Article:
Bangladesh government oversees police attacks on protesting garment workers

By Wimal Perera
16 January 2019

Thousands of garment workers in the Ashulia district on the outskirts of Dhaka, the capital of Bangladesh, protested on Monday to express their opposition to a meagre wage rise announced by a government-appointed committee the day before. Heavily armed police backed by Bangladesh Border Guard troops dispersed the workers.

Monday’s demonstrations, which were accompanied by strikes, were the eighth consecutive day of protests by garment workers who have launched a renewed struggle against their poverty-level wages and onerous conditions.

On Sunday, a tripartite committee composed of ten representatives from the Awami League-led government of Prime Minister Sheikh Hasina, along with factory owners and union officials, outlined a revised pay deal aimed at diffusing the protests.

The latest offer follows Hasina’s introduction last September of a minimum monthly wage of 8,000 taka ($US95). Workers, however, had called for double that amount. Workers on mid-level wage grades did not receive any pay rise as a result of the government increase.

The committee asserted that its Sunday announcement would result in a rise for those workers who had not experienced one in September.

Workers rejected this claim and condemned the committee for failing to meet their demands. They have stated that wage disparities are increasing and that pay for long-term and mid-level employees is either stagnating or declining. Some have said that companies are shifting workers from one pay grade to another to ensure that they do not receive any, even minimal, rise.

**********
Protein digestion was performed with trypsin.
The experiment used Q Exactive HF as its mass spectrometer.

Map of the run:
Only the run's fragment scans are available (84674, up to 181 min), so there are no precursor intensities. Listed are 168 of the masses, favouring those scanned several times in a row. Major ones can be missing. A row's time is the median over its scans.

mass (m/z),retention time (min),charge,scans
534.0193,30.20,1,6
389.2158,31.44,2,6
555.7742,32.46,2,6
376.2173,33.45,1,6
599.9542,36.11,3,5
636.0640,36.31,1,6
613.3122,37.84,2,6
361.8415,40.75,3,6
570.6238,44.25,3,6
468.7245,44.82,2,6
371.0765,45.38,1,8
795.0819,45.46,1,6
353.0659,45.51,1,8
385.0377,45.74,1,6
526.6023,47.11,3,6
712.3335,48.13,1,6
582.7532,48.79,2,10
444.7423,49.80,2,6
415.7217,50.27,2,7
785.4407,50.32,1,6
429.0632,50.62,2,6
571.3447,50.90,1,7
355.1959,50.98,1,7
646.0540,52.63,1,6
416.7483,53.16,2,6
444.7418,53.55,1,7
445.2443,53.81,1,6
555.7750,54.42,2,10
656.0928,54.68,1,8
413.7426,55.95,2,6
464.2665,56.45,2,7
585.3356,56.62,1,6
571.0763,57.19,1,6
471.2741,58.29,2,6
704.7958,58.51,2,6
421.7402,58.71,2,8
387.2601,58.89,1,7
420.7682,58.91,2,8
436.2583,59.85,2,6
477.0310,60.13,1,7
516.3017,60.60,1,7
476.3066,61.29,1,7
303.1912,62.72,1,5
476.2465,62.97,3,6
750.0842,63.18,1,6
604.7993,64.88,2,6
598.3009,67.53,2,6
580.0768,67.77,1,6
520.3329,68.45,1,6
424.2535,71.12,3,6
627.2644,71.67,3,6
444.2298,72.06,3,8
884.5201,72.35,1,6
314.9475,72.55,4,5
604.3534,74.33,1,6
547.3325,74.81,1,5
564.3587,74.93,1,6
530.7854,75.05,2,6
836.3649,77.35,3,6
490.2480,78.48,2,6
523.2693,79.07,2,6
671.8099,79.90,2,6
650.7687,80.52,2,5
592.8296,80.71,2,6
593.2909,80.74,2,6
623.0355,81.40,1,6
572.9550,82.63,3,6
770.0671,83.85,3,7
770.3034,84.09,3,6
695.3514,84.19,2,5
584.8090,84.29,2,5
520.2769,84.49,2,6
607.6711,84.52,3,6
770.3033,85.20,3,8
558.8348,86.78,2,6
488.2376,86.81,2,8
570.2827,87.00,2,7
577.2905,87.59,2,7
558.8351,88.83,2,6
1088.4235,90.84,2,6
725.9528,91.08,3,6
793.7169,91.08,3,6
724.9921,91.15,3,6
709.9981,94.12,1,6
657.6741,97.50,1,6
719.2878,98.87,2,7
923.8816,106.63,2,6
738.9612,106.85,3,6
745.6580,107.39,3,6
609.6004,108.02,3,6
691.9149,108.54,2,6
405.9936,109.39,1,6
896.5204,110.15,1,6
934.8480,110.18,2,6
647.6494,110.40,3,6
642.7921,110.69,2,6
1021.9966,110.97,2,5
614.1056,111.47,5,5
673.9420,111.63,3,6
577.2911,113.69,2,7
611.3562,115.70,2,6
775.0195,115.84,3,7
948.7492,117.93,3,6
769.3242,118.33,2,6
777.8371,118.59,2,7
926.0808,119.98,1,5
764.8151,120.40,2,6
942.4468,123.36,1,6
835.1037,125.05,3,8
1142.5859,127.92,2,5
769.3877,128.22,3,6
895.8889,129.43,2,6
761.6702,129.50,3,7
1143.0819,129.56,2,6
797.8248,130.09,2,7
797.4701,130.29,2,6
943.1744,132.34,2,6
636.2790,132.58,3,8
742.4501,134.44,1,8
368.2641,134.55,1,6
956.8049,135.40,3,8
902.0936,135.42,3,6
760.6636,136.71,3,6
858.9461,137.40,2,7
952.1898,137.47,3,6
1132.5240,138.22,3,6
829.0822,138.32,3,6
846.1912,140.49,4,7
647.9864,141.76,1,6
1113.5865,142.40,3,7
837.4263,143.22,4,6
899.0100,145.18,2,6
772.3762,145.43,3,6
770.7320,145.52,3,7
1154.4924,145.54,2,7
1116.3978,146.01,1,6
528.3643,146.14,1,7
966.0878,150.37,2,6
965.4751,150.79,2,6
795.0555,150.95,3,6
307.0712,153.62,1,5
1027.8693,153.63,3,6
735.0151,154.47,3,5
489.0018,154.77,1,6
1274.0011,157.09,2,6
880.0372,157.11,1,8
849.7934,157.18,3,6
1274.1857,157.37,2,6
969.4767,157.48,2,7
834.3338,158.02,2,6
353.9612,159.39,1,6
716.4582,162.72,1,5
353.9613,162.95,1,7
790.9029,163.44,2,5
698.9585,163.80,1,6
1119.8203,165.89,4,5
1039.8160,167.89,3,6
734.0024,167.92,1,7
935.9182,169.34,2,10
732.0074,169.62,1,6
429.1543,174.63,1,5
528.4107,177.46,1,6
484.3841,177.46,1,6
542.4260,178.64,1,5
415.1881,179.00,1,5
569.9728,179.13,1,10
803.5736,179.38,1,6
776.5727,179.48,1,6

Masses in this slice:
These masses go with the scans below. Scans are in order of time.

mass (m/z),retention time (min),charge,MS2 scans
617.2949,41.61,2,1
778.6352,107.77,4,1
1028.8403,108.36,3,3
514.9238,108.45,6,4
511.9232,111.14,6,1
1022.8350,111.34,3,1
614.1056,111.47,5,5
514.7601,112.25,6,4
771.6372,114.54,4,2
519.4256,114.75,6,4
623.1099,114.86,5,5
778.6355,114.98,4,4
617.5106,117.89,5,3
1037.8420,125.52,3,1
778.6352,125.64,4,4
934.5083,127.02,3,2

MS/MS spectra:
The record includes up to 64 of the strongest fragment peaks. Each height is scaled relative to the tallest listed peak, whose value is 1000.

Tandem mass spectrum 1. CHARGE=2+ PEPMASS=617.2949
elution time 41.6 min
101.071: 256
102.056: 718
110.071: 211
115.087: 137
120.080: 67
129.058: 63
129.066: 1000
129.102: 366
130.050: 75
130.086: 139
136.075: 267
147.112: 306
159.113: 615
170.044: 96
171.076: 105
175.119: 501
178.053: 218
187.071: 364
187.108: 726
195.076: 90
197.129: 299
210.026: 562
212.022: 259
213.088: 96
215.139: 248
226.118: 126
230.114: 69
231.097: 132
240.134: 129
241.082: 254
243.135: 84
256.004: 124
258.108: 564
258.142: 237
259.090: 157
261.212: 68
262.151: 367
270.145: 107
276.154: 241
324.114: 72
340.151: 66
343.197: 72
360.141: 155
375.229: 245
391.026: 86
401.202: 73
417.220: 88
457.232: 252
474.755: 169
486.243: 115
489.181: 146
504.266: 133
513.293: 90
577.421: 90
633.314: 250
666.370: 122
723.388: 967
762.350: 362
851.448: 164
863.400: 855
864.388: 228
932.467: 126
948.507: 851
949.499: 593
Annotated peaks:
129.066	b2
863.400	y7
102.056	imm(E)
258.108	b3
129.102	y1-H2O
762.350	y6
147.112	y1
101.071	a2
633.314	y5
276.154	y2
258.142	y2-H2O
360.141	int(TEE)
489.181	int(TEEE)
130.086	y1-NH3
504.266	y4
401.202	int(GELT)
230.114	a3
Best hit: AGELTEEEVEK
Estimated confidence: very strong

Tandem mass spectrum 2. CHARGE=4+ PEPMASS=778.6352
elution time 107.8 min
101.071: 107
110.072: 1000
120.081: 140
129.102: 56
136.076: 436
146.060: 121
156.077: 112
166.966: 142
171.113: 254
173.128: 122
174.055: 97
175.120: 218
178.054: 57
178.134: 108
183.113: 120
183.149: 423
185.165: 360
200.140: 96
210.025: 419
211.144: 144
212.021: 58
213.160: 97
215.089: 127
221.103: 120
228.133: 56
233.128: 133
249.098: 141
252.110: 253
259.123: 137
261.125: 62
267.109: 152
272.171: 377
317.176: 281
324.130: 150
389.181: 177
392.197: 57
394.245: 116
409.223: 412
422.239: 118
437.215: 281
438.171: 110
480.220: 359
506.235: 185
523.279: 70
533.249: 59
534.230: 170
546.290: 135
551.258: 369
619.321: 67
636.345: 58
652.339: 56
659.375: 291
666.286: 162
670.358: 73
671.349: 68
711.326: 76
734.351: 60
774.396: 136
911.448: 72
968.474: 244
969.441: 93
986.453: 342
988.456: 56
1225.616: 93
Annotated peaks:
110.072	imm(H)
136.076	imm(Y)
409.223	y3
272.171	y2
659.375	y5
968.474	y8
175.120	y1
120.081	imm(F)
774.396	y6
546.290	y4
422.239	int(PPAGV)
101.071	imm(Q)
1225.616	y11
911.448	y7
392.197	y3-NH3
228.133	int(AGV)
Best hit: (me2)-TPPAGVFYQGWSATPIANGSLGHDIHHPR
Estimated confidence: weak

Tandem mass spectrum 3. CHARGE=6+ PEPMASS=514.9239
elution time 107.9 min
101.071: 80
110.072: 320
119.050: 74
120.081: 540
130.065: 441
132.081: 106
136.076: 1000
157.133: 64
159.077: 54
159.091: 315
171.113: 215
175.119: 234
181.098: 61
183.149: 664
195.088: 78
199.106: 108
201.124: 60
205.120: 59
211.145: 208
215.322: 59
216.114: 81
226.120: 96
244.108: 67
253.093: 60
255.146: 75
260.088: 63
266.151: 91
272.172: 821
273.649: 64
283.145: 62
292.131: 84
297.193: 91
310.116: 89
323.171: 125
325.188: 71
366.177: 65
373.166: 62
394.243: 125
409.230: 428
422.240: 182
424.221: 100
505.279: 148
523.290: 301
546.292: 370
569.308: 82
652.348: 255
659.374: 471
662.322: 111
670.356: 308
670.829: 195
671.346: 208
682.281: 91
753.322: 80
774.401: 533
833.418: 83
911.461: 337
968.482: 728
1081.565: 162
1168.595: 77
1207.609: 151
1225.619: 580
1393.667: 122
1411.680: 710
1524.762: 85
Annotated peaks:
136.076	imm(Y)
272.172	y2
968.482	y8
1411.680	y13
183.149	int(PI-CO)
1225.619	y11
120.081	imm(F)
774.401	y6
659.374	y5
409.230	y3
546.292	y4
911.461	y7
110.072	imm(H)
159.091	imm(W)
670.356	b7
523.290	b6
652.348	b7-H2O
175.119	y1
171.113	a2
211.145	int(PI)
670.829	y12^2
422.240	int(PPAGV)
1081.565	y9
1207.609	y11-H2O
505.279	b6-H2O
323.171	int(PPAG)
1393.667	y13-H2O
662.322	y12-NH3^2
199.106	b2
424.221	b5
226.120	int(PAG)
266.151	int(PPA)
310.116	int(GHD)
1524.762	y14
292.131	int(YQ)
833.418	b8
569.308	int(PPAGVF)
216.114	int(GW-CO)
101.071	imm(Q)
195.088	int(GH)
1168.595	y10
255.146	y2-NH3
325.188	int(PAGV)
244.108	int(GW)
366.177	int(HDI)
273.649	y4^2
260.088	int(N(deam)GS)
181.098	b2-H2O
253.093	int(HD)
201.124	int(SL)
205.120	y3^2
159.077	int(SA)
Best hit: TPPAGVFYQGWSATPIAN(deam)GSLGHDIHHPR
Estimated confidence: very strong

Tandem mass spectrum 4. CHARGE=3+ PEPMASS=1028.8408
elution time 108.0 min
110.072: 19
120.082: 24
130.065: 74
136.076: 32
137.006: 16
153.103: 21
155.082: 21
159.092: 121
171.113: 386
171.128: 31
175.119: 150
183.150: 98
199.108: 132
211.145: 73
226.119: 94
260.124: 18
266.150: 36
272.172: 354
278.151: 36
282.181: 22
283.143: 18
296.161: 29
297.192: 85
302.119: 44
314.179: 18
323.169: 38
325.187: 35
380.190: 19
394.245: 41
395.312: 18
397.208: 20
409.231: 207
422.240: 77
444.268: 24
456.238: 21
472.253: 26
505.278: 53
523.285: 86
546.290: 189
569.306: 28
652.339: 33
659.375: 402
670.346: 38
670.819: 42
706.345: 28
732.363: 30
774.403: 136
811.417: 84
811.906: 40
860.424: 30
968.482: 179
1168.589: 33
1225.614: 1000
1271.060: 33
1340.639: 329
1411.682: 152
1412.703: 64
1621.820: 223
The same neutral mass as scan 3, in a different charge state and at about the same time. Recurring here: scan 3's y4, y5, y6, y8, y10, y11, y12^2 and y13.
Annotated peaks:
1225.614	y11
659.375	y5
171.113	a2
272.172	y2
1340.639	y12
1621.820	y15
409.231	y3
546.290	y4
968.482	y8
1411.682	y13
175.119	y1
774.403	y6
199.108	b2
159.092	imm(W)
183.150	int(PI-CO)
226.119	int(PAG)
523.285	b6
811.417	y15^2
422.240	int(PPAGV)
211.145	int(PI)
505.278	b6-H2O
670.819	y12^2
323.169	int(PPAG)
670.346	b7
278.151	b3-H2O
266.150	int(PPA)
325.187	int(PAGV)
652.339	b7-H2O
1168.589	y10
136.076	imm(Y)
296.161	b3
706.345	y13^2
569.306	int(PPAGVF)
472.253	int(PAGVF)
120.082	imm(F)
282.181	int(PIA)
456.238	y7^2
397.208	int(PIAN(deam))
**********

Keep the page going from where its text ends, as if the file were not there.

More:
The government appointed the tripartite committee early last week after workers in the Ashulia and Savar districts resumed their protracted campaign for improved wages on January 6.

On January 7, thousands of workers from five factories in the Ashulia industrial belt took to the streets, blockading the Abdullahpur-Baipayl highway. Police attacked the demonstrators with batons, tear gas and rubber bullets, injuring around 100 workers. One protester, Sumon Mia, who was employed at the Anlima Textile factory in Savar’s Kornopara area, was shot dead by police.

When workers rejected Sunday’s wage announcement and continued to protest, Siddiqur Rahman, President of the Bangladesh Garment Manufacturers and Exporters Association (BGMEA) threatened to impose a lockout. He told workers that if they did not end their struggle, “you will not be paid any wages and we will shut down factories for an indefinite period.”

Yesterday, having attacked Monday’s demonstrations, the government mobilised armed police and Border Guard Bangladesh troops inside and outside factory premises. The Daily Star reported that police repeated Rahman’s threats, using loudspeakers to warn: “If you do not join work you will not be paid.”

Many of the protesting garment employees returned to their factories. The Star reported that on Tuesday workers were met by “additional police forces… outside most of the factories,” and that “security was beefed up inside the factories as well.”

The government, police and factory owners are also unleashing a witch-hunt against workers. Sana Shaminur Rahman, the superintendent of industrial police in Dhaka, told the media yesterday that his department was “investigating people who are acting as instigators of the unrest in the sector.”